Can A Friend's Tragic Death Help Pass Domestic Violence Law?

Eileen McCay is hoping change will come from tragedy. Her close friend Colleen Brownell and Brownell's stepsister, Alysia McCloskey, deserve it, she says.

The two were at McCloskey's home in Collingswood on Dec. 30 when they were stabbed to death, prosecutors say.

Brownell's ex-fiance Mark Lyczak, 45, of Burlington City, is chargedwith their murders and the attempted murder of a third woman. He has been in the Camden County Jail ever since.

Brownell moved in with McCloskey, a county away from her ex, as she made plans to move to Florida. She had gotten a restraining order against Lyczak about five months before the incident and he'd been involved in a previous domestic incident at the home, prosecutors say.

"She did everything she could to keep him away, and it wasn't enough," McCay told a reporter after Lyczak's detention hearing in Camden on Friday.

Now, McCay is hoping that Brownell's story will bring attention and finally lead to the passing of a long-discussed domestic violence law that she says could have prevented their killings.

Lisa's Law, named after Letizia "Lisa" Zindell of Toms River, would require domestic violence offenders who violate a restraining order to submit to electronic monitoring that could alert authorities if they were headed toward violating their restraining order again.

Zindell was beaten and strangled to death on Aug. 13, 2009 by her ex-fiance Frank Frisco, just one day after he was released from jail for violating a restraining order Zindell had filed against him.

He regularly violated the restraining order prior to that, according to previous reports.

The bill would establish a four-year pilot program monitoring domestic violence offenders first in Ocean County, and the state Attorney General would evaluate the program each year in reports to the Governor and the Legislature. Those reports could also recommend whether the program should be expanded to other counties.

The bill was initially sponsored by Assembly Democrats Troy Singleton, Daniel R. Benson, Thomas P. Giblin and Gabriela Mosquera. But former Gov. Chris Christie vetoed the bill twice during his tenure. 

Singleton, now a state senator, told McCay that he would re-introduce the bill now that Gov. Phil Murphy is in office. The bill was approved by the Judiciary Committee and will go before the Appropriations Committee and then the General Assembly, according to the senator's website.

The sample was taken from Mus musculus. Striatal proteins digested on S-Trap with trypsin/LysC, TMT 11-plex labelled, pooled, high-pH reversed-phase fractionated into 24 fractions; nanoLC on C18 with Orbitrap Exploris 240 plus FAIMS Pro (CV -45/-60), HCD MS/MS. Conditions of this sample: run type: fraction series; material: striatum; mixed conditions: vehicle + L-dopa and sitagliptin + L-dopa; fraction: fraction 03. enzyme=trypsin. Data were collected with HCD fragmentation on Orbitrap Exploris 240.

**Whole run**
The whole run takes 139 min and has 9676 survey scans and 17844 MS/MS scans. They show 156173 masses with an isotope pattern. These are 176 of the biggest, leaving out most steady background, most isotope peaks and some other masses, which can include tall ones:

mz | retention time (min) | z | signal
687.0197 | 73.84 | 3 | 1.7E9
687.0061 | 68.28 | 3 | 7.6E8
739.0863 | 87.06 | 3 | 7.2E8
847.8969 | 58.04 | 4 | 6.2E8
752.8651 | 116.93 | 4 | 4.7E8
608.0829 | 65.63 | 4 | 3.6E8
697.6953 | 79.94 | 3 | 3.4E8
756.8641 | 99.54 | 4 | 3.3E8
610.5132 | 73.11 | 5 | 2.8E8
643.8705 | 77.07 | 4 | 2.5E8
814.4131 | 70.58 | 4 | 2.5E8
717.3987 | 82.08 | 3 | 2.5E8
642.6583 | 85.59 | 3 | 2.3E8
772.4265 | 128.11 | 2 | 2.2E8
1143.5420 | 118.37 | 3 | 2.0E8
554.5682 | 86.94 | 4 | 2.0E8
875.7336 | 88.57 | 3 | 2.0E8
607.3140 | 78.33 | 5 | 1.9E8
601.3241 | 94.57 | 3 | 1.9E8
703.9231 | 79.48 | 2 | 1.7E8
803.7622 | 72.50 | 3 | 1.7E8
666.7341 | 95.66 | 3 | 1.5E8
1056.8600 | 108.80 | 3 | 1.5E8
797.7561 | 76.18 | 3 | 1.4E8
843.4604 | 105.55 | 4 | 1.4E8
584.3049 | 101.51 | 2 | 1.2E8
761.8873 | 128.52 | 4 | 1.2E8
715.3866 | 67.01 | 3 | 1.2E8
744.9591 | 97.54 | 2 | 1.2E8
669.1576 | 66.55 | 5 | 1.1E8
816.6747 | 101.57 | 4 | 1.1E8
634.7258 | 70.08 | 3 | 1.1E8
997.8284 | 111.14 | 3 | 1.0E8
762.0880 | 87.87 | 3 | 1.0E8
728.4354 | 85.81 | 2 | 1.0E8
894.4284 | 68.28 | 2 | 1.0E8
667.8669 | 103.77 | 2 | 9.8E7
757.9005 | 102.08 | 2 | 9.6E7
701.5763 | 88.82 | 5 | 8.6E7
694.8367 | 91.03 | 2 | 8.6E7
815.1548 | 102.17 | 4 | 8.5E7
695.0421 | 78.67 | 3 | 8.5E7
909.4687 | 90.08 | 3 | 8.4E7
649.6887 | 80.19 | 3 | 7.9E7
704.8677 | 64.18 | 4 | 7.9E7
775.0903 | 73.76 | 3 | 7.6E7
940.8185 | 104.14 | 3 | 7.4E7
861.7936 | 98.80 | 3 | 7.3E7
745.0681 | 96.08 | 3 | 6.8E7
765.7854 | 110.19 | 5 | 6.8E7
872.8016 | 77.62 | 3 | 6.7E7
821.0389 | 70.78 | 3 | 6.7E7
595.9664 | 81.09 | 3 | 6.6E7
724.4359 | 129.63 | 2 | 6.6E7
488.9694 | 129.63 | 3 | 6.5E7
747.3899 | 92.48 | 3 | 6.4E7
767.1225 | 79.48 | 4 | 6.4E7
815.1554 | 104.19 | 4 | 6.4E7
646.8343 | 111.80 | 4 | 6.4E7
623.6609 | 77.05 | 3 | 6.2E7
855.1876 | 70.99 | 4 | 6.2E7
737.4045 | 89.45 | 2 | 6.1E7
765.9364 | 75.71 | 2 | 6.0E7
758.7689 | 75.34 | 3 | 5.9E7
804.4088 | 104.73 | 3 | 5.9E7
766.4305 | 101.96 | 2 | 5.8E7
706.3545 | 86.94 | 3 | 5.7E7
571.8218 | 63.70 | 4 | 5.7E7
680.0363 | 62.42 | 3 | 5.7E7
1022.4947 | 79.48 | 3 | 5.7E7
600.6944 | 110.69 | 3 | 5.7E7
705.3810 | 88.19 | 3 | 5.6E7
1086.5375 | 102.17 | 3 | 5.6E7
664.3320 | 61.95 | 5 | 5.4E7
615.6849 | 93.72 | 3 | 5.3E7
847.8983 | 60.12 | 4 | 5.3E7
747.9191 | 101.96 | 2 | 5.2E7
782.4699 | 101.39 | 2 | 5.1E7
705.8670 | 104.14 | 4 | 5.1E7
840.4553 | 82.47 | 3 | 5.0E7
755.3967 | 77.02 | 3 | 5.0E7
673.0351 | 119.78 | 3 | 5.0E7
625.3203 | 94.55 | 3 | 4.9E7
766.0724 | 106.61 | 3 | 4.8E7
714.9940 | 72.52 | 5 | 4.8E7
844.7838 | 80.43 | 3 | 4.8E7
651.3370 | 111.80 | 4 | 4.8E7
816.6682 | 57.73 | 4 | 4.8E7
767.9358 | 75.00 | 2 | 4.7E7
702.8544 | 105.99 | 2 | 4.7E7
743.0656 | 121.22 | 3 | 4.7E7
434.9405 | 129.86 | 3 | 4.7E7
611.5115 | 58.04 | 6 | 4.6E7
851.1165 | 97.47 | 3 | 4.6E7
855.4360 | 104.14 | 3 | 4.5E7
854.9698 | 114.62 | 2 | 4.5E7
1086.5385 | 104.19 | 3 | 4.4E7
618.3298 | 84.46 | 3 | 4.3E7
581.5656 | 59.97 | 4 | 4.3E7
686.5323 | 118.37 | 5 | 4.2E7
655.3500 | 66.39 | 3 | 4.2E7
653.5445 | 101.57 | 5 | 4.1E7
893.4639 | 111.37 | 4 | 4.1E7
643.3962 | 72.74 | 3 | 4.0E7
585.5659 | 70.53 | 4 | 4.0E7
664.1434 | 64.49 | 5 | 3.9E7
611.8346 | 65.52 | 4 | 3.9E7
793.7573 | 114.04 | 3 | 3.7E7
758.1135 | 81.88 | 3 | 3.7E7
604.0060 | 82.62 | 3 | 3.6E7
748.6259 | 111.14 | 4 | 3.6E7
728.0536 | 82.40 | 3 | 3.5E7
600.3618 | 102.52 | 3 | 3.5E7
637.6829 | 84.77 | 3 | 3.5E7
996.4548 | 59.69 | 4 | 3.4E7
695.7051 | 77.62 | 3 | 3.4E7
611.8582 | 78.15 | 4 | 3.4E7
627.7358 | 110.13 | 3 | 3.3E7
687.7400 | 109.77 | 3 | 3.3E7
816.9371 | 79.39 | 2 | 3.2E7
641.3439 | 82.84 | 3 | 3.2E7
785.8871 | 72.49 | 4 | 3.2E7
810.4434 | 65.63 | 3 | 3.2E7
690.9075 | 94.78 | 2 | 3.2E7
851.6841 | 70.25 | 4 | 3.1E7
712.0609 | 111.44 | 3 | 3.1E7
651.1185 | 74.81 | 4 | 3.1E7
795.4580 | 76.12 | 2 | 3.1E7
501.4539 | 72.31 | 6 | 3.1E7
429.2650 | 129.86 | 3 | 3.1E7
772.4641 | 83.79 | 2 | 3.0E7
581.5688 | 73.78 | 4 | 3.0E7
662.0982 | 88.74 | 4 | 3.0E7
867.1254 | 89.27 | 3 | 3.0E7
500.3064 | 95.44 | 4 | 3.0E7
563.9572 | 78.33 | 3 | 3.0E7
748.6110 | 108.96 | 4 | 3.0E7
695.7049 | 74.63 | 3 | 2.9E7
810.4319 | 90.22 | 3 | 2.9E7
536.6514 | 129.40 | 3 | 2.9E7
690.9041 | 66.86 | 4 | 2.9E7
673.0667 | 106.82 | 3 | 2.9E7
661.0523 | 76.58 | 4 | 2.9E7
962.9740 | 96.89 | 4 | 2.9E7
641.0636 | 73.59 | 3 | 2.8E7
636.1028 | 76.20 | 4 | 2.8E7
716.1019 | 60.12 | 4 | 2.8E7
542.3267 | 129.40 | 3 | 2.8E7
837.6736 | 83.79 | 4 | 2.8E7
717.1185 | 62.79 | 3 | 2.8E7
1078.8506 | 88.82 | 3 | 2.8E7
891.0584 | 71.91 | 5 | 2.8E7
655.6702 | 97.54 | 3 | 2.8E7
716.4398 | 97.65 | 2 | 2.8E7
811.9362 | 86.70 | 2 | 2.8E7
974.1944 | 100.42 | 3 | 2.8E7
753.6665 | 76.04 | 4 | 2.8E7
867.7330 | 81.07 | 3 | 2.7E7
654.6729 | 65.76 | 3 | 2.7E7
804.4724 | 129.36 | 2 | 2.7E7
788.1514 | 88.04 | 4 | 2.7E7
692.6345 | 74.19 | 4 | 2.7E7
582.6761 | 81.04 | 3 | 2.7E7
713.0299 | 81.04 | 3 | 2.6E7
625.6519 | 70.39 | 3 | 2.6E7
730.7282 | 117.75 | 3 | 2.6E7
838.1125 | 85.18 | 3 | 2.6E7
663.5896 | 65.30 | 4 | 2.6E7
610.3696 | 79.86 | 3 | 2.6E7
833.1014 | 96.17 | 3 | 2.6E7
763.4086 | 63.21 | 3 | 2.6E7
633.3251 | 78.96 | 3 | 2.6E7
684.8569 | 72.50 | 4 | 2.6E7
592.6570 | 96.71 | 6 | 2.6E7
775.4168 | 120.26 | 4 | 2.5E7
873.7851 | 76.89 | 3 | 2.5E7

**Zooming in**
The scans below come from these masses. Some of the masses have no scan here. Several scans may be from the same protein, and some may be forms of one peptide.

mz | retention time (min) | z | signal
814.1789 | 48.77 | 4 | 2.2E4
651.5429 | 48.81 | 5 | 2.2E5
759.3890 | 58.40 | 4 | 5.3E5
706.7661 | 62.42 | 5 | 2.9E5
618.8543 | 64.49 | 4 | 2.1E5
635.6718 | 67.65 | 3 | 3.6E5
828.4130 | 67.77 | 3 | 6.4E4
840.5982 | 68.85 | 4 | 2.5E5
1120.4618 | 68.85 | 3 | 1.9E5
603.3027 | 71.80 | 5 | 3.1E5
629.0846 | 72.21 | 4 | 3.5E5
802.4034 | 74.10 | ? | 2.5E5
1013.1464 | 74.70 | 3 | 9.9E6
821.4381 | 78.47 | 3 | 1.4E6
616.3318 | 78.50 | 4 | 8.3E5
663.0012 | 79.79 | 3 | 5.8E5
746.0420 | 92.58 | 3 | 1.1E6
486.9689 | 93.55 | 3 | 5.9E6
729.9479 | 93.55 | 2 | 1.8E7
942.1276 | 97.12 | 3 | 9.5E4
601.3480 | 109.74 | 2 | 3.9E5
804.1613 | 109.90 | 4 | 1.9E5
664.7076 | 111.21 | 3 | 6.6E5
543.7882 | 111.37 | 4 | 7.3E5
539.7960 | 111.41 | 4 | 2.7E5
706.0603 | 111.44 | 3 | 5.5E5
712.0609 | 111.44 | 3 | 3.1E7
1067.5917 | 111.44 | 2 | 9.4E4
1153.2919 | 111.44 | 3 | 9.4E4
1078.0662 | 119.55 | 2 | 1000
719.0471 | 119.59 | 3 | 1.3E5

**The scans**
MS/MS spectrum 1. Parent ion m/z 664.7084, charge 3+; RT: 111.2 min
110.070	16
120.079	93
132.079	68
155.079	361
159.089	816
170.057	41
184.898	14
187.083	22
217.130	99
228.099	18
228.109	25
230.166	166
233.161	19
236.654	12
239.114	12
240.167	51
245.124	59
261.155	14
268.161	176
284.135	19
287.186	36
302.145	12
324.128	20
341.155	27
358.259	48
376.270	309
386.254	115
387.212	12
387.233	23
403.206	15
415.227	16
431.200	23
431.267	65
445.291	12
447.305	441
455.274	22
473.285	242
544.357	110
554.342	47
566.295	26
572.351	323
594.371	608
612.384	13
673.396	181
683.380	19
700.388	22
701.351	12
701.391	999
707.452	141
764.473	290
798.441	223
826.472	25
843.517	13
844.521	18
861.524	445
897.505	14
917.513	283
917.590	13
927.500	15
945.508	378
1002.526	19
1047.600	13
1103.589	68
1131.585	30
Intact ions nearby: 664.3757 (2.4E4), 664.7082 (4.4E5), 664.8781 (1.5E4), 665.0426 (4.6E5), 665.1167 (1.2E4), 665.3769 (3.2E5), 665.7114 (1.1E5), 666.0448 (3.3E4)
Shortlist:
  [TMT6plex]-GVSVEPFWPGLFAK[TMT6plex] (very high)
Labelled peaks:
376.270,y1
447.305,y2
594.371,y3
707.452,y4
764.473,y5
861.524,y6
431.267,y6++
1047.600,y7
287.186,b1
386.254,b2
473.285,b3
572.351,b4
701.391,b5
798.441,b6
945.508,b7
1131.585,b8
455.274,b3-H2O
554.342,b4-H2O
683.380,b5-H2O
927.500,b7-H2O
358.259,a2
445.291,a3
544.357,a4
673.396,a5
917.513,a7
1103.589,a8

"My hope is that we waste no more time and have this placed on the agenda ASAP," McCay wrote in a letter to senators who sponsored the bill. "I am fully convinced if this law was passed a couple of years ago, both of the victims would be alive today."

At the detention hearing, which would determine whether Lyczak could remain free before a trial or plea, public defender Meg Butler said that Lyczak denies all charges. She advocated for him to be released to the care of his relatives, who live in South Jersey.

But Assistant Camden County Prosecutor Peter Gallagher told the court that with the length of time Lyczak could face in prison -- as much as two life terms for two counts of murder and 20 additional years for the attempted murder -- the court should ensure that he cannot flee the jurisdiction.

"He is facing about as much time in prison as a criminal defendant can face," Gallagher said. He later added that the third woman nearly did not survive her injuries.

Judge Edward McBride ruled that Lyczak will remain in jail during his court proceedings due to the severity of the charges and the weight of the evidence -- police and neighbors witnessed him wielding a knife at the home in Collingswood.

The restraining order also came up during the proceedings.

"He disregarded two provisions in that order in his quest to end the life of several people. Two of which he achieved, and the third of which he nearly achieved," Gallagher said.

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